For the last couple of months, a number of bloggers have been sharing articles, blog posts at this website on issues including media freedom, online censorship, women in media and public health. I would like to take the liberty of grouping us bloggers as "online activists" since through our posts and articles we are active in demanding answers and calling for change.
While there are some whose real world work relates to online activism, and, thus, they contribute both virtually and also in "reality", some of us -like myself - have our activism limited to the cyberspace. Columnist Malcom Gladwell famously asserted that online activism and "Facebooking" demands for reform will not bring a revolution to successful conclusion - while the Arab spring was in full swing. He quickly became the bitter old generation for those who looked at events in the Middle East and invested a lot of faith and hope in the power of social networking and cyber activism.
Whether Gladwell is right or wrong is a different issue, but he does raise an important question: "Are cyber campaigns comparable to the real world action?" It is easy for me to sit in an air conditioned room and type away while someone is toiling in the real world, working with sick children or facing violent crackdown. It would be dishonest to put myself on the same level as this individual who is faccing far more risk.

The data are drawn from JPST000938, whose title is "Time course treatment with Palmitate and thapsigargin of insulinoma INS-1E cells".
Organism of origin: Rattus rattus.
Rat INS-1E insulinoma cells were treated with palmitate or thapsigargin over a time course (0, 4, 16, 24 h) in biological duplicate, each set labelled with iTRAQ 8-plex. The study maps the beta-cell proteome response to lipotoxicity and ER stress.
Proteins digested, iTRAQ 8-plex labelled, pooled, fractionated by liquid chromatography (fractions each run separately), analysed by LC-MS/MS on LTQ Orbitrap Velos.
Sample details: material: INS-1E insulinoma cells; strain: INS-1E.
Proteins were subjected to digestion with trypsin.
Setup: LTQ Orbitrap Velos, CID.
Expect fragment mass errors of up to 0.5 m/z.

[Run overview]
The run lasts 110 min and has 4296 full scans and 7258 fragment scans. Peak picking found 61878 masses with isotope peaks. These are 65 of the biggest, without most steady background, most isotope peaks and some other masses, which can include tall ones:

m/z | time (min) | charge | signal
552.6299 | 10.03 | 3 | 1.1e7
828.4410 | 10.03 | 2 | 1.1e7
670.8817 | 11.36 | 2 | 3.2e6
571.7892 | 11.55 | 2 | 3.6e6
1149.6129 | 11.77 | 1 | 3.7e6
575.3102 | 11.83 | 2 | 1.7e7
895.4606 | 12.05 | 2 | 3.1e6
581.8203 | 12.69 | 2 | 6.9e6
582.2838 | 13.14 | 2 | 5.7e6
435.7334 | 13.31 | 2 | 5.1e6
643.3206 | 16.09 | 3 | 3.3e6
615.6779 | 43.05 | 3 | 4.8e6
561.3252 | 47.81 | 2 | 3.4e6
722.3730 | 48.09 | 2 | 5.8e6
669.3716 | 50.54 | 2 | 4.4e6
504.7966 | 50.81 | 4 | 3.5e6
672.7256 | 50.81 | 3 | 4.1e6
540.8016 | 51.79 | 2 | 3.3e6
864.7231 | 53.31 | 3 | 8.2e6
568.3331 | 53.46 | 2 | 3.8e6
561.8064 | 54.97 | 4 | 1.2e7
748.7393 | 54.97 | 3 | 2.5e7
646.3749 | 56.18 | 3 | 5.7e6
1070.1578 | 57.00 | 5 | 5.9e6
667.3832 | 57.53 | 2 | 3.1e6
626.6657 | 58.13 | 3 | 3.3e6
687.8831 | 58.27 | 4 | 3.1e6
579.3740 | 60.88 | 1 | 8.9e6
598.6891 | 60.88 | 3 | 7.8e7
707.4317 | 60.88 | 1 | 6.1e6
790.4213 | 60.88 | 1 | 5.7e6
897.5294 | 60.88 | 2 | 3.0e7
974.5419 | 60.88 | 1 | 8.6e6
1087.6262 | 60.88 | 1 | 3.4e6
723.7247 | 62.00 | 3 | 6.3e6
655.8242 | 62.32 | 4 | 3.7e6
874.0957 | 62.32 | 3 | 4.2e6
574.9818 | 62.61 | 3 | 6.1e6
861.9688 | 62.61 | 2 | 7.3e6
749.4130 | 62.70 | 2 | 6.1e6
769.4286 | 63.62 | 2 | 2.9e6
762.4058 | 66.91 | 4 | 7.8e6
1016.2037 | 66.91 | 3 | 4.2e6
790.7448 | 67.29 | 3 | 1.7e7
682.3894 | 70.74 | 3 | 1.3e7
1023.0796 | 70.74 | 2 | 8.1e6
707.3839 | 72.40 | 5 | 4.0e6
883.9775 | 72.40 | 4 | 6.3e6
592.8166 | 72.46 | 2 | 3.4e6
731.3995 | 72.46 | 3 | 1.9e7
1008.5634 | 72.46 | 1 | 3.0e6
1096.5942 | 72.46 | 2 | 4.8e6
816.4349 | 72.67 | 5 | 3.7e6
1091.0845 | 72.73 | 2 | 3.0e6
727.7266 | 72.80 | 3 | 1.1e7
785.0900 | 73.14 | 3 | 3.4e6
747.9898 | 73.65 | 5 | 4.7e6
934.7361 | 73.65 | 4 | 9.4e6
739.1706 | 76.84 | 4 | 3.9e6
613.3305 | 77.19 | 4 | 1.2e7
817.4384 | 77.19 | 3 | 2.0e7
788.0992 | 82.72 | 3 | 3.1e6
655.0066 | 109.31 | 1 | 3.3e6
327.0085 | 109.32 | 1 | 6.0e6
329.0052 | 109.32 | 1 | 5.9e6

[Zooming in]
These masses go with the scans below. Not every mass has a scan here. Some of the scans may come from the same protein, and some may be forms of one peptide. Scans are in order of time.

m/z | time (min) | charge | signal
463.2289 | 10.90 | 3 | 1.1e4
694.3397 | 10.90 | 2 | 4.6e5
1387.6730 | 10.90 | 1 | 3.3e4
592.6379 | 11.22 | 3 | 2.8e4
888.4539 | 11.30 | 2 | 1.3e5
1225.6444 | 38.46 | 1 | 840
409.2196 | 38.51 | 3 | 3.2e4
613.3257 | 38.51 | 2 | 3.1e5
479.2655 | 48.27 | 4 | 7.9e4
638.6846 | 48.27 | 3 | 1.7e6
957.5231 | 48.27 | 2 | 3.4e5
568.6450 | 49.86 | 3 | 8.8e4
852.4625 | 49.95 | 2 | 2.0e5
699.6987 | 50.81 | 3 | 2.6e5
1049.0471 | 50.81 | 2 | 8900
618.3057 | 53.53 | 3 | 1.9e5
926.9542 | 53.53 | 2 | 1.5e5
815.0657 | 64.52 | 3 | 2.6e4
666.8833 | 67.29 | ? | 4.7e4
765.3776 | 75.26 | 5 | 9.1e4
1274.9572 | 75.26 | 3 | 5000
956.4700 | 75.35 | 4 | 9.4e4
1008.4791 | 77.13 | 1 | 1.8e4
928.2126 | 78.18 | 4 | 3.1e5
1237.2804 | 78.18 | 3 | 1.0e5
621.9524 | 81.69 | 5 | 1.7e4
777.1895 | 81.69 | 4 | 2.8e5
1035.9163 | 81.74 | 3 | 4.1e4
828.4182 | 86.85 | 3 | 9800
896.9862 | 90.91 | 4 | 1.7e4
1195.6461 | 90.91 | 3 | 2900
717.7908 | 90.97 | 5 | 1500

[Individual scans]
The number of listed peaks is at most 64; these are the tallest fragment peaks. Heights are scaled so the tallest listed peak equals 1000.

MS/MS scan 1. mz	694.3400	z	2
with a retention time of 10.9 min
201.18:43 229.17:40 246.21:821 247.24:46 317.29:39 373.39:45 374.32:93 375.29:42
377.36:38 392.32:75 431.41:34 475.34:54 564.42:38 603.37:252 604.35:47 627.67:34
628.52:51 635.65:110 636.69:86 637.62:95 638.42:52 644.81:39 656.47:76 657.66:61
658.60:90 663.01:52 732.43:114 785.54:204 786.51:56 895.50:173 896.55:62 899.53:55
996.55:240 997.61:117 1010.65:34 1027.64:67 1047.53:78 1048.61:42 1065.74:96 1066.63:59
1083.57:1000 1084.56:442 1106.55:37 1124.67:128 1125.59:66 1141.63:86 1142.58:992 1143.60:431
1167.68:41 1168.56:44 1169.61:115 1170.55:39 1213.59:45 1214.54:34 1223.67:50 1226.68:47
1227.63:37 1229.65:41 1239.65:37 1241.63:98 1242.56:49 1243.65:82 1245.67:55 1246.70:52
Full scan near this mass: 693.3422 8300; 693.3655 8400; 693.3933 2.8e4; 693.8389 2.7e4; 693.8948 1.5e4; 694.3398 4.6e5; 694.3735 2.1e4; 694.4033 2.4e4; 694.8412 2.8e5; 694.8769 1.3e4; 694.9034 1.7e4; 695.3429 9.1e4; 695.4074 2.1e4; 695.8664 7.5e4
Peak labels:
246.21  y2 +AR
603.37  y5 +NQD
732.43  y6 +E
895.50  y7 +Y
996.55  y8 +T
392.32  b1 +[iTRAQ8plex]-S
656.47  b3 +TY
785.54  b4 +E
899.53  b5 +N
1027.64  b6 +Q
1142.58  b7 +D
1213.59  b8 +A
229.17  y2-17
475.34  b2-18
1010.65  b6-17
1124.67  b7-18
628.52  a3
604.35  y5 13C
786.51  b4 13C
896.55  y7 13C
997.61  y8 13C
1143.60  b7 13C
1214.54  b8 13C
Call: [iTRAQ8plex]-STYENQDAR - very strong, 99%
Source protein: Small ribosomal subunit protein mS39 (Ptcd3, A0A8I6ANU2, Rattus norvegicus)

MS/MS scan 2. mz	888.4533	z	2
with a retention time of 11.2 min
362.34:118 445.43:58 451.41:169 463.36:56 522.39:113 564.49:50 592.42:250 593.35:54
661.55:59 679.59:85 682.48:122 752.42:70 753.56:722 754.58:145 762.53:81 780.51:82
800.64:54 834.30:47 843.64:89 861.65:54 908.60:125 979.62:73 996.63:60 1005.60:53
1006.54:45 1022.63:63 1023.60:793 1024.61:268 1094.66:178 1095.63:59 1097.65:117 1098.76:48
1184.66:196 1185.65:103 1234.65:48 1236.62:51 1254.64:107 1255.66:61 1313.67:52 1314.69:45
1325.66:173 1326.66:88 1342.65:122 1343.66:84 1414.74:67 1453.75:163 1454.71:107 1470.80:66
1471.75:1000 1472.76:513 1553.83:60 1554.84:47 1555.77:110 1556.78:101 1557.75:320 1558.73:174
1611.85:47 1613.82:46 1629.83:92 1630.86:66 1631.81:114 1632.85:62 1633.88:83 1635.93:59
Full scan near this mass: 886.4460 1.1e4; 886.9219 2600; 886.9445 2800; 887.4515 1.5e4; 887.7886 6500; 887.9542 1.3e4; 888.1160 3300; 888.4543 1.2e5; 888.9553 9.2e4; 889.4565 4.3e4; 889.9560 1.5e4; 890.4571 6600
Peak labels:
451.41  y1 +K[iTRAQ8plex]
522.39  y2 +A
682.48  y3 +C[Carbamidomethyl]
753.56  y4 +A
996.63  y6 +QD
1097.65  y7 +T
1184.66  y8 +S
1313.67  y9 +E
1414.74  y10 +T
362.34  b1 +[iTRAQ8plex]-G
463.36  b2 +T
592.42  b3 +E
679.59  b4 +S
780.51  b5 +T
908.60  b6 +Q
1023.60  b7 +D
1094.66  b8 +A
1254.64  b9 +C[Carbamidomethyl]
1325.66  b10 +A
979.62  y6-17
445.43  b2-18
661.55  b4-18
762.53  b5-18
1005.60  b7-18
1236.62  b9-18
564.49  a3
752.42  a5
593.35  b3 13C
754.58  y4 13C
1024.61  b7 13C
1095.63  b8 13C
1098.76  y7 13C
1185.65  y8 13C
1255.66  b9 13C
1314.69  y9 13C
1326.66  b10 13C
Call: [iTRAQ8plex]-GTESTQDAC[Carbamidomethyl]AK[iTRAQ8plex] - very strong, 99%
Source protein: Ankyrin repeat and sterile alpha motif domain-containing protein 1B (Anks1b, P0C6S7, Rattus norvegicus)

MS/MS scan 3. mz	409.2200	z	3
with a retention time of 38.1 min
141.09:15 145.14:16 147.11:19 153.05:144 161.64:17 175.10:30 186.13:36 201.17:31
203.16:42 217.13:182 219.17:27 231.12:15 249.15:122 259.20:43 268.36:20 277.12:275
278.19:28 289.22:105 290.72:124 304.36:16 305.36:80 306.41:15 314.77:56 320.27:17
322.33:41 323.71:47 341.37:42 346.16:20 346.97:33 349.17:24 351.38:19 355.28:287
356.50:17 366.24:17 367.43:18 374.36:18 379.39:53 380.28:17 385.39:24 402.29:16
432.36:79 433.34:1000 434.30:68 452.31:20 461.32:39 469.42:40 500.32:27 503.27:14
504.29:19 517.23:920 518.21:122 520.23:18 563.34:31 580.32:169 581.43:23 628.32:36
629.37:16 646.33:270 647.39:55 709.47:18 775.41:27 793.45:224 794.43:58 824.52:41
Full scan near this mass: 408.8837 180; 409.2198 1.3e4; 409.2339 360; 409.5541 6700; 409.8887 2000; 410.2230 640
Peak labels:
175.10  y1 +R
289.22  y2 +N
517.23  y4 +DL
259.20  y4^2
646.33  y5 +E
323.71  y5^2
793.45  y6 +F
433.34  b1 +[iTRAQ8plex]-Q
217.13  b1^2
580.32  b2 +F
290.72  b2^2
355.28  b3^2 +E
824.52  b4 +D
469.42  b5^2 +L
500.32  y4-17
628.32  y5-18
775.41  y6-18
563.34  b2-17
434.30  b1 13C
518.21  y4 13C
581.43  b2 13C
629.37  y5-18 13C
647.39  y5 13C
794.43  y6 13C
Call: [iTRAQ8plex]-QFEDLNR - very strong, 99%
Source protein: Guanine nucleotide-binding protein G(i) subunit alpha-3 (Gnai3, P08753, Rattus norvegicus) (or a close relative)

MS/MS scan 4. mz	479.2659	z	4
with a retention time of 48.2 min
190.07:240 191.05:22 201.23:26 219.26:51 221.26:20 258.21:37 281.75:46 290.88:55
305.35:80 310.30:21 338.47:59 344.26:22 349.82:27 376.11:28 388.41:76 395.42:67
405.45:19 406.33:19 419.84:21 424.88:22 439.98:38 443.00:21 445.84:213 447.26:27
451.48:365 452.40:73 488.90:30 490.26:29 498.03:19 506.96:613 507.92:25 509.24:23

What about online activists in repressive regimes like China, Burma, North Korea, Iran? These activists and their work in spreading the word, creating networks and keeping the fight alive is admirable and deserves recognition. In many countries, they face almost the same level of scrutiny from their governments as the real world activists. Do we cyber activists in the developed world face a similar level of threat or harassment? Certainly not.
The point is, we have to stop glamorizing all and every cyber activist and give credit where it is due. Recognizing the sacrifice of real heroes will add to the validity of online activism as a real force and help online campaigns be more effective.
Assessing the effectiveness of online campaigns, especially when it is about political change and human rights, is a tough call. It is almost impossible to develop parameters to measure online campaigns because of numerous variations based on location, culture, legal system, government, etc. But that should not be taken as a sign that online campaigns are far too fickle to be counted. Even when success cannot be measured or defined, online campaigners have made lot of difference. The Middle East a good example.
Instead of going all out negative against online campaigning and activists as the elitist or hippie way of bringing revolution, or being a pessimist like Malcom Gladwell, we have to find a balanced middle ground. Recognize the real cyber heros and keep things in perspective. It is wrong to puff up fake heroes like the Gay Girl in Damascus while real activists in Bahrain and elsewhere are sentenced to long prison terms.